Kevin Webster
July 26, 2015
Rodney Daken
July 26, 2015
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Leng was born in Cambodia in 1966, where he grew up with his four sisters and two brothers. Their parents were originally from China.

Leng’s father died during the war in Cambodia and Leng also saw someone take his brother away.

After the war, the family moved to Vietnam and lived in a refugee camp for 10 years. Life was hard in the camp. Leng’s brother had to sell empty cans to earn money to pay for food for the whole family and rice was rationed to nine kilograms per person per month.

The family waited 10 years for the immigration documents that would allow them to move to New Zealand.

Leng became unwell and got very angry. His behaviour was much worse in New Zealand than it’d ever been in the Vietnamese camp and he was eventually taken to a mental health hospital. Leng remained quite aggressive towards other patients and also harmed himself while in the institutions.

Leng has lived in Spectrum Care’s Pallant House for about six years. He’s a very cheerful person, who always has a smile on his face and can be jovial at times.

From 10am to midday every second Sunday, Leng goes to the Buddhist temple. Leng is a very spiritual man and is very keen on his own culture. Staff bought Leng a black gown and he wears this when he goes to the temple to pray.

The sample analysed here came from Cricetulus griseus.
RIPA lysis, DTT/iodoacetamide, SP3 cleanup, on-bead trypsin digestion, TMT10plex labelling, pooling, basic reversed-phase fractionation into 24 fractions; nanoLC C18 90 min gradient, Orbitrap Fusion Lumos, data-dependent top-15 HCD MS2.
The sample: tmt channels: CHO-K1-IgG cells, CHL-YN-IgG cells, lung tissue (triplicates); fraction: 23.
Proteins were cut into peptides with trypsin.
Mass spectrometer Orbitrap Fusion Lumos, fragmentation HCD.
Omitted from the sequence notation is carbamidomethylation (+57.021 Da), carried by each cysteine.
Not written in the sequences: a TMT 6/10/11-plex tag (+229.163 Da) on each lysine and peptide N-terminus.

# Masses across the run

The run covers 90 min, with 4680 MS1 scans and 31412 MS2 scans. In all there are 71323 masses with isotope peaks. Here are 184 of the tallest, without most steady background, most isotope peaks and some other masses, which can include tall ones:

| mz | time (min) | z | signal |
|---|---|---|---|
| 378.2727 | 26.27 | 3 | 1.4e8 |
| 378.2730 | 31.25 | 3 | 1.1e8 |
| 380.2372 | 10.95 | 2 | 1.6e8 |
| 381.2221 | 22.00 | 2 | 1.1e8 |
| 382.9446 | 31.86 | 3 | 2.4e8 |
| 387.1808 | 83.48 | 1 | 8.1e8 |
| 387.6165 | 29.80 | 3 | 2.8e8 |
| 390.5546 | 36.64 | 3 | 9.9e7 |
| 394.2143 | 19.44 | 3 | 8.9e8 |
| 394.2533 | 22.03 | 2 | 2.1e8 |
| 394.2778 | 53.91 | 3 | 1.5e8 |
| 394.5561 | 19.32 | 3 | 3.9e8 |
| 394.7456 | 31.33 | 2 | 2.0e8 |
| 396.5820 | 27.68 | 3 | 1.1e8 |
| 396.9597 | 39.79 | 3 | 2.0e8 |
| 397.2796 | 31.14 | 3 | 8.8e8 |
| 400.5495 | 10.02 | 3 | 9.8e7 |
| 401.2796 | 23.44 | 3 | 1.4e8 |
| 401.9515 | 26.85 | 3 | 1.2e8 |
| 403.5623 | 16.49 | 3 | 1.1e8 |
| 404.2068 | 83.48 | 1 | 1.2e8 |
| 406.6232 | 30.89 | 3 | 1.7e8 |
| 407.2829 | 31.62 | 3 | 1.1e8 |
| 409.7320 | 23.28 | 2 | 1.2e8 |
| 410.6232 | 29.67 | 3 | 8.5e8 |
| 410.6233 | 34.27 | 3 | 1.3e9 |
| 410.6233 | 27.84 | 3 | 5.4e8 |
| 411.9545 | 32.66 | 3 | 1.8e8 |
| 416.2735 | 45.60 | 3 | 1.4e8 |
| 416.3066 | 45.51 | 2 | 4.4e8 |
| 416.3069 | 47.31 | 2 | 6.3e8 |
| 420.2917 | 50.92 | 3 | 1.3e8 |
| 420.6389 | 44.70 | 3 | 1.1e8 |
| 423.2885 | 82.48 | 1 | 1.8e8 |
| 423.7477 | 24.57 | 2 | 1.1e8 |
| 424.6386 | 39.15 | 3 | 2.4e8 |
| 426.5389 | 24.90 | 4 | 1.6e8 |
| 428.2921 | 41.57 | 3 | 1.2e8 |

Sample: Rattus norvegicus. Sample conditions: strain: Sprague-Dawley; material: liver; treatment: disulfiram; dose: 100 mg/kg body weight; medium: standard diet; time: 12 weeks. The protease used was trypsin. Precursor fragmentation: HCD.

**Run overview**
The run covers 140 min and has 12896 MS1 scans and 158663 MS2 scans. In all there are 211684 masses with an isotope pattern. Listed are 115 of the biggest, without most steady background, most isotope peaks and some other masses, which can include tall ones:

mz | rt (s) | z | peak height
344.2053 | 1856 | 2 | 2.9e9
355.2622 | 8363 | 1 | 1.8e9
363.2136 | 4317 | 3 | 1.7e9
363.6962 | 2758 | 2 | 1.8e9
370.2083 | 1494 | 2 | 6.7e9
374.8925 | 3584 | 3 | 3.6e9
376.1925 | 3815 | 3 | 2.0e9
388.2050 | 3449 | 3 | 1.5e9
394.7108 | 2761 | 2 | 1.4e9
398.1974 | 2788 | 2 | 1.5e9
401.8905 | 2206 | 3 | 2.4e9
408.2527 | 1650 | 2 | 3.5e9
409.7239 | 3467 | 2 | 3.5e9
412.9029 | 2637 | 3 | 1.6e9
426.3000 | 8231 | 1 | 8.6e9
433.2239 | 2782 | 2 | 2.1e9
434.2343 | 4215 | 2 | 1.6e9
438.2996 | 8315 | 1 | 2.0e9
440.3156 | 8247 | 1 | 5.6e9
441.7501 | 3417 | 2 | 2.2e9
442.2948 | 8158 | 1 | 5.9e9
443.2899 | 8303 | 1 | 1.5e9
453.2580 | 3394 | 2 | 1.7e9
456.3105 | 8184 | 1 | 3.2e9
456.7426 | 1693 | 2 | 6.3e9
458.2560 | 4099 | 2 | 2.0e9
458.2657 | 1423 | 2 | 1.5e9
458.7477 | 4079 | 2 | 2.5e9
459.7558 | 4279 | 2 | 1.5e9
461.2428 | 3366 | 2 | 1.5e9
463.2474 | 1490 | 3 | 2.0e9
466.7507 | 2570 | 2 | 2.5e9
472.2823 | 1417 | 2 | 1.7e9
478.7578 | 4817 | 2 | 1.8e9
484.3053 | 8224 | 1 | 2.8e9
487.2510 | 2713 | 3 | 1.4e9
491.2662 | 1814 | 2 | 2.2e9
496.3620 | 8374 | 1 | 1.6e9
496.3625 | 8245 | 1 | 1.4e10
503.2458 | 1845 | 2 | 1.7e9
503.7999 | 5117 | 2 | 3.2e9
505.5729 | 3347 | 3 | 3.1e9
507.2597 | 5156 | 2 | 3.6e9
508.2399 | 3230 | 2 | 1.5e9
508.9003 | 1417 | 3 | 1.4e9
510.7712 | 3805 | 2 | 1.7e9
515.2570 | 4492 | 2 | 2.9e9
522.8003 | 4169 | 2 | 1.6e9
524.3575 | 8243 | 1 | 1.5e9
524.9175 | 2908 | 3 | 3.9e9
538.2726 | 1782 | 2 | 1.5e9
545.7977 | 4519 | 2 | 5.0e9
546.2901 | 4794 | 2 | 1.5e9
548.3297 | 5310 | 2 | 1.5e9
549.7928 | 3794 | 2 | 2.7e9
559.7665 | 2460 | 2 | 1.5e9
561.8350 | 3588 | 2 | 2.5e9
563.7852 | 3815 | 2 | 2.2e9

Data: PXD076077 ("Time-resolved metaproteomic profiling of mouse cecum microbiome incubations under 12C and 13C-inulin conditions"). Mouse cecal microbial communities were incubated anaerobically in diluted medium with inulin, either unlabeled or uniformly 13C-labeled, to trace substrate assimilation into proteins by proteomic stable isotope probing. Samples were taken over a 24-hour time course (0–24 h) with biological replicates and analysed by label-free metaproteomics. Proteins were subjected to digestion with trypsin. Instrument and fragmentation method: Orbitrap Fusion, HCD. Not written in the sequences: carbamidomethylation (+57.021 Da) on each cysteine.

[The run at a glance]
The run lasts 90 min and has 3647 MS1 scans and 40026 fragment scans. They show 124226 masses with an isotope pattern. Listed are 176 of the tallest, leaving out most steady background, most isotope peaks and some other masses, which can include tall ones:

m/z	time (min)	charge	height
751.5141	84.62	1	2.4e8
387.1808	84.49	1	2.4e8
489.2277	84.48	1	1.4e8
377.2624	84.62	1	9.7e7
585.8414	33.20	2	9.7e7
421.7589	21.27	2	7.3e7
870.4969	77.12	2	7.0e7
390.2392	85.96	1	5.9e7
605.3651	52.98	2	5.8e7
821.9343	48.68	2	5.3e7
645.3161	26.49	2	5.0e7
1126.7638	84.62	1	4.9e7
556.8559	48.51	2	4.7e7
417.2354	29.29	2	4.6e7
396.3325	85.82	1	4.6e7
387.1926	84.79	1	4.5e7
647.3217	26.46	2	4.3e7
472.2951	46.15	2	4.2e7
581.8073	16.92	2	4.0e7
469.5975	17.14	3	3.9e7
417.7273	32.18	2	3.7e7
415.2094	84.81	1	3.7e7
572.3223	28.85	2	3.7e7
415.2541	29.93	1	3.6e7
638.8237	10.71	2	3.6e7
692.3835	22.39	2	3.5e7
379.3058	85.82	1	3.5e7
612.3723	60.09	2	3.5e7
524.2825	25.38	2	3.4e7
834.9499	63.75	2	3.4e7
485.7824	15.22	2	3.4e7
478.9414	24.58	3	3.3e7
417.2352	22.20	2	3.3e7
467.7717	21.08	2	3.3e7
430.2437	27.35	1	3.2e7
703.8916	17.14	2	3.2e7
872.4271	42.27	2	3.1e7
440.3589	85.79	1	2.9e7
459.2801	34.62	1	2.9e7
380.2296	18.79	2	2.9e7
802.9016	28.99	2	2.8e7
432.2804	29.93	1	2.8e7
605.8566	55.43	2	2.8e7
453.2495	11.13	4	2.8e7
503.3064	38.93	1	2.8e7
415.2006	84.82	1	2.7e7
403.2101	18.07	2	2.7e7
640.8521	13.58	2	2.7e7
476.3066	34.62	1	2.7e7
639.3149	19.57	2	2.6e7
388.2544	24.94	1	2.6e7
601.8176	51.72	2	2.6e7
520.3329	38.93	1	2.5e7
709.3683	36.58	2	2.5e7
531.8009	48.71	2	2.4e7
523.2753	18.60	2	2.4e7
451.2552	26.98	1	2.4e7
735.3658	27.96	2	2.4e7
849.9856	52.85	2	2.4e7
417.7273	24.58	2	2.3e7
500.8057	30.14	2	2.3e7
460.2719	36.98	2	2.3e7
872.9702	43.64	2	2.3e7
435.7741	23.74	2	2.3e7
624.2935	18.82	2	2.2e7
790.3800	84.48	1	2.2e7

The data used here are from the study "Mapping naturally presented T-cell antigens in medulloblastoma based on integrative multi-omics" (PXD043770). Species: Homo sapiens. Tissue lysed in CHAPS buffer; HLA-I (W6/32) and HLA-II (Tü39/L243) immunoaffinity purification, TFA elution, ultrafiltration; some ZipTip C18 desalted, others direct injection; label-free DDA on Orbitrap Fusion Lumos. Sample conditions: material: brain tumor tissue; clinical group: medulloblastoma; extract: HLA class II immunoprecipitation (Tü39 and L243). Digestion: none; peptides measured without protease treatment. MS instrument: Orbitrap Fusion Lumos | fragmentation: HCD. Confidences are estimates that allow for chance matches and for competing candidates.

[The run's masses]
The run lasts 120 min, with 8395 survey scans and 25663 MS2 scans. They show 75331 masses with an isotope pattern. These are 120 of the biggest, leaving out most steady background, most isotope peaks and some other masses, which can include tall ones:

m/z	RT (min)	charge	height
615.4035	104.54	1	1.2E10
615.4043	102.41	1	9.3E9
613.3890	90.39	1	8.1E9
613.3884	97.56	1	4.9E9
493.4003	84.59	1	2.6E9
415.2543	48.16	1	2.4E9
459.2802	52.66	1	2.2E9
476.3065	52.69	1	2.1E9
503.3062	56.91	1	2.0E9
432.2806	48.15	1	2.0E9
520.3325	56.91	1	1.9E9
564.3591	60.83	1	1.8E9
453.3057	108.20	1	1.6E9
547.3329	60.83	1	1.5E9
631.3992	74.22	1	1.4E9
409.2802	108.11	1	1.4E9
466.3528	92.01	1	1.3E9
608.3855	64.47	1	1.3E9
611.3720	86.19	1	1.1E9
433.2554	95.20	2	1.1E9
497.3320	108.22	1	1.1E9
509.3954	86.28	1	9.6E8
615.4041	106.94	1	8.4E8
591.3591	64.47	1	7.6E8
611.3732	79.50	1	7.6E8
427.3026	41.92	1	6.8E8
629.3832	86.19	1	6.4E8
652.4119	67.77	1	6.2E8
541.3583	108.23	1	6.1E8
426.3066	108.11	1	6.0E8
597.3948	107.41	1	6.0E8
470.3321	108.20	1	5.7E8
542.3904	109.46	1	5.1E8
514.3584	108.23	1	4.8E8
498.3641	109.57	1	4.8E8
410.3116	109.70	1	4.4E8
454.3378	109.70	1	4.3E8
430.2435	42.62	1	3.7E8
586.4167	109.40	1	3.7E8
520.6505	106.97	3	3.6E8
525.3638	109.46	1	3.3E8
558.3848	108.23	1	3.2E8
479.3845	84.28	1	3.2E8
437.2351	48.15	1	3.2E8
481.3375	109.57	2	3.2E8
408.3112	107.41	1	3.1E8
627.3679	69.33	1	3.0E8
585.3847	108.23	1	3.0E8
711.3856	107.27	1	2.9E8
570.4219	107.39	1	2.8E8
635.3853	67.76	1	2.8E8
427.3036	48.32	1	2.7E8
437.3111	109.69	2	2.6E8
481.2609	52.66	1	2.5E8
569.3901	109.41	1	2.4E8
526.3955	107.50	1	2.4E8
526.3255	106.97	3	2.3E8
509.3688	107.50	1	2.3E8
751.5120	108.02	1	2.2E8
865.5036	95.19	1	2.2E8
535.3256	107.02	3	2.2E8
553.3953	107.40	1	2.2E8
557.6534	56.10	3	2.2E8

When he visits his mother and his sister, Leng will pause and pray in the prayer corner, and join his hands together before greeting his family.

Leng goes to Aspirations Services Monday to Friday from 10am to 2pm and takes part in gym, music, computer skills, singing, sports and literacy. He likes to write the alphabet, and is a very neat and tidy person. He also really enjoys going to tai chi on Thursdays at the Manurewa Recreational Centre.

Over the past three years, Leng has become calmer and less aggressive. Leng’s life has improved and some of this may be attributed to his religion.

Leng has witnessed some very distressing events in his life and these have affected him deeply.

In the past, he’s been alienated from his culture and has had to learn to communicate in a country that is very different to Cambodia. Though he still has serious health issues, his sister and staff believe he is now happy and settled.

 

Excerpt from “Extraordinary Journeys – 12 extraordinary people retrace their journeys from institutional care to supported community living…

Limited numbers of Extraordinary Journeys are available for $20 (+GST).

To order a copy, email the editor – Justin Walsh – by clicking here or call (09) 634 9788.

© Spectrum Care Trust Board
Extraordinary Journeys
Published by Spectrum Care Trust Board

 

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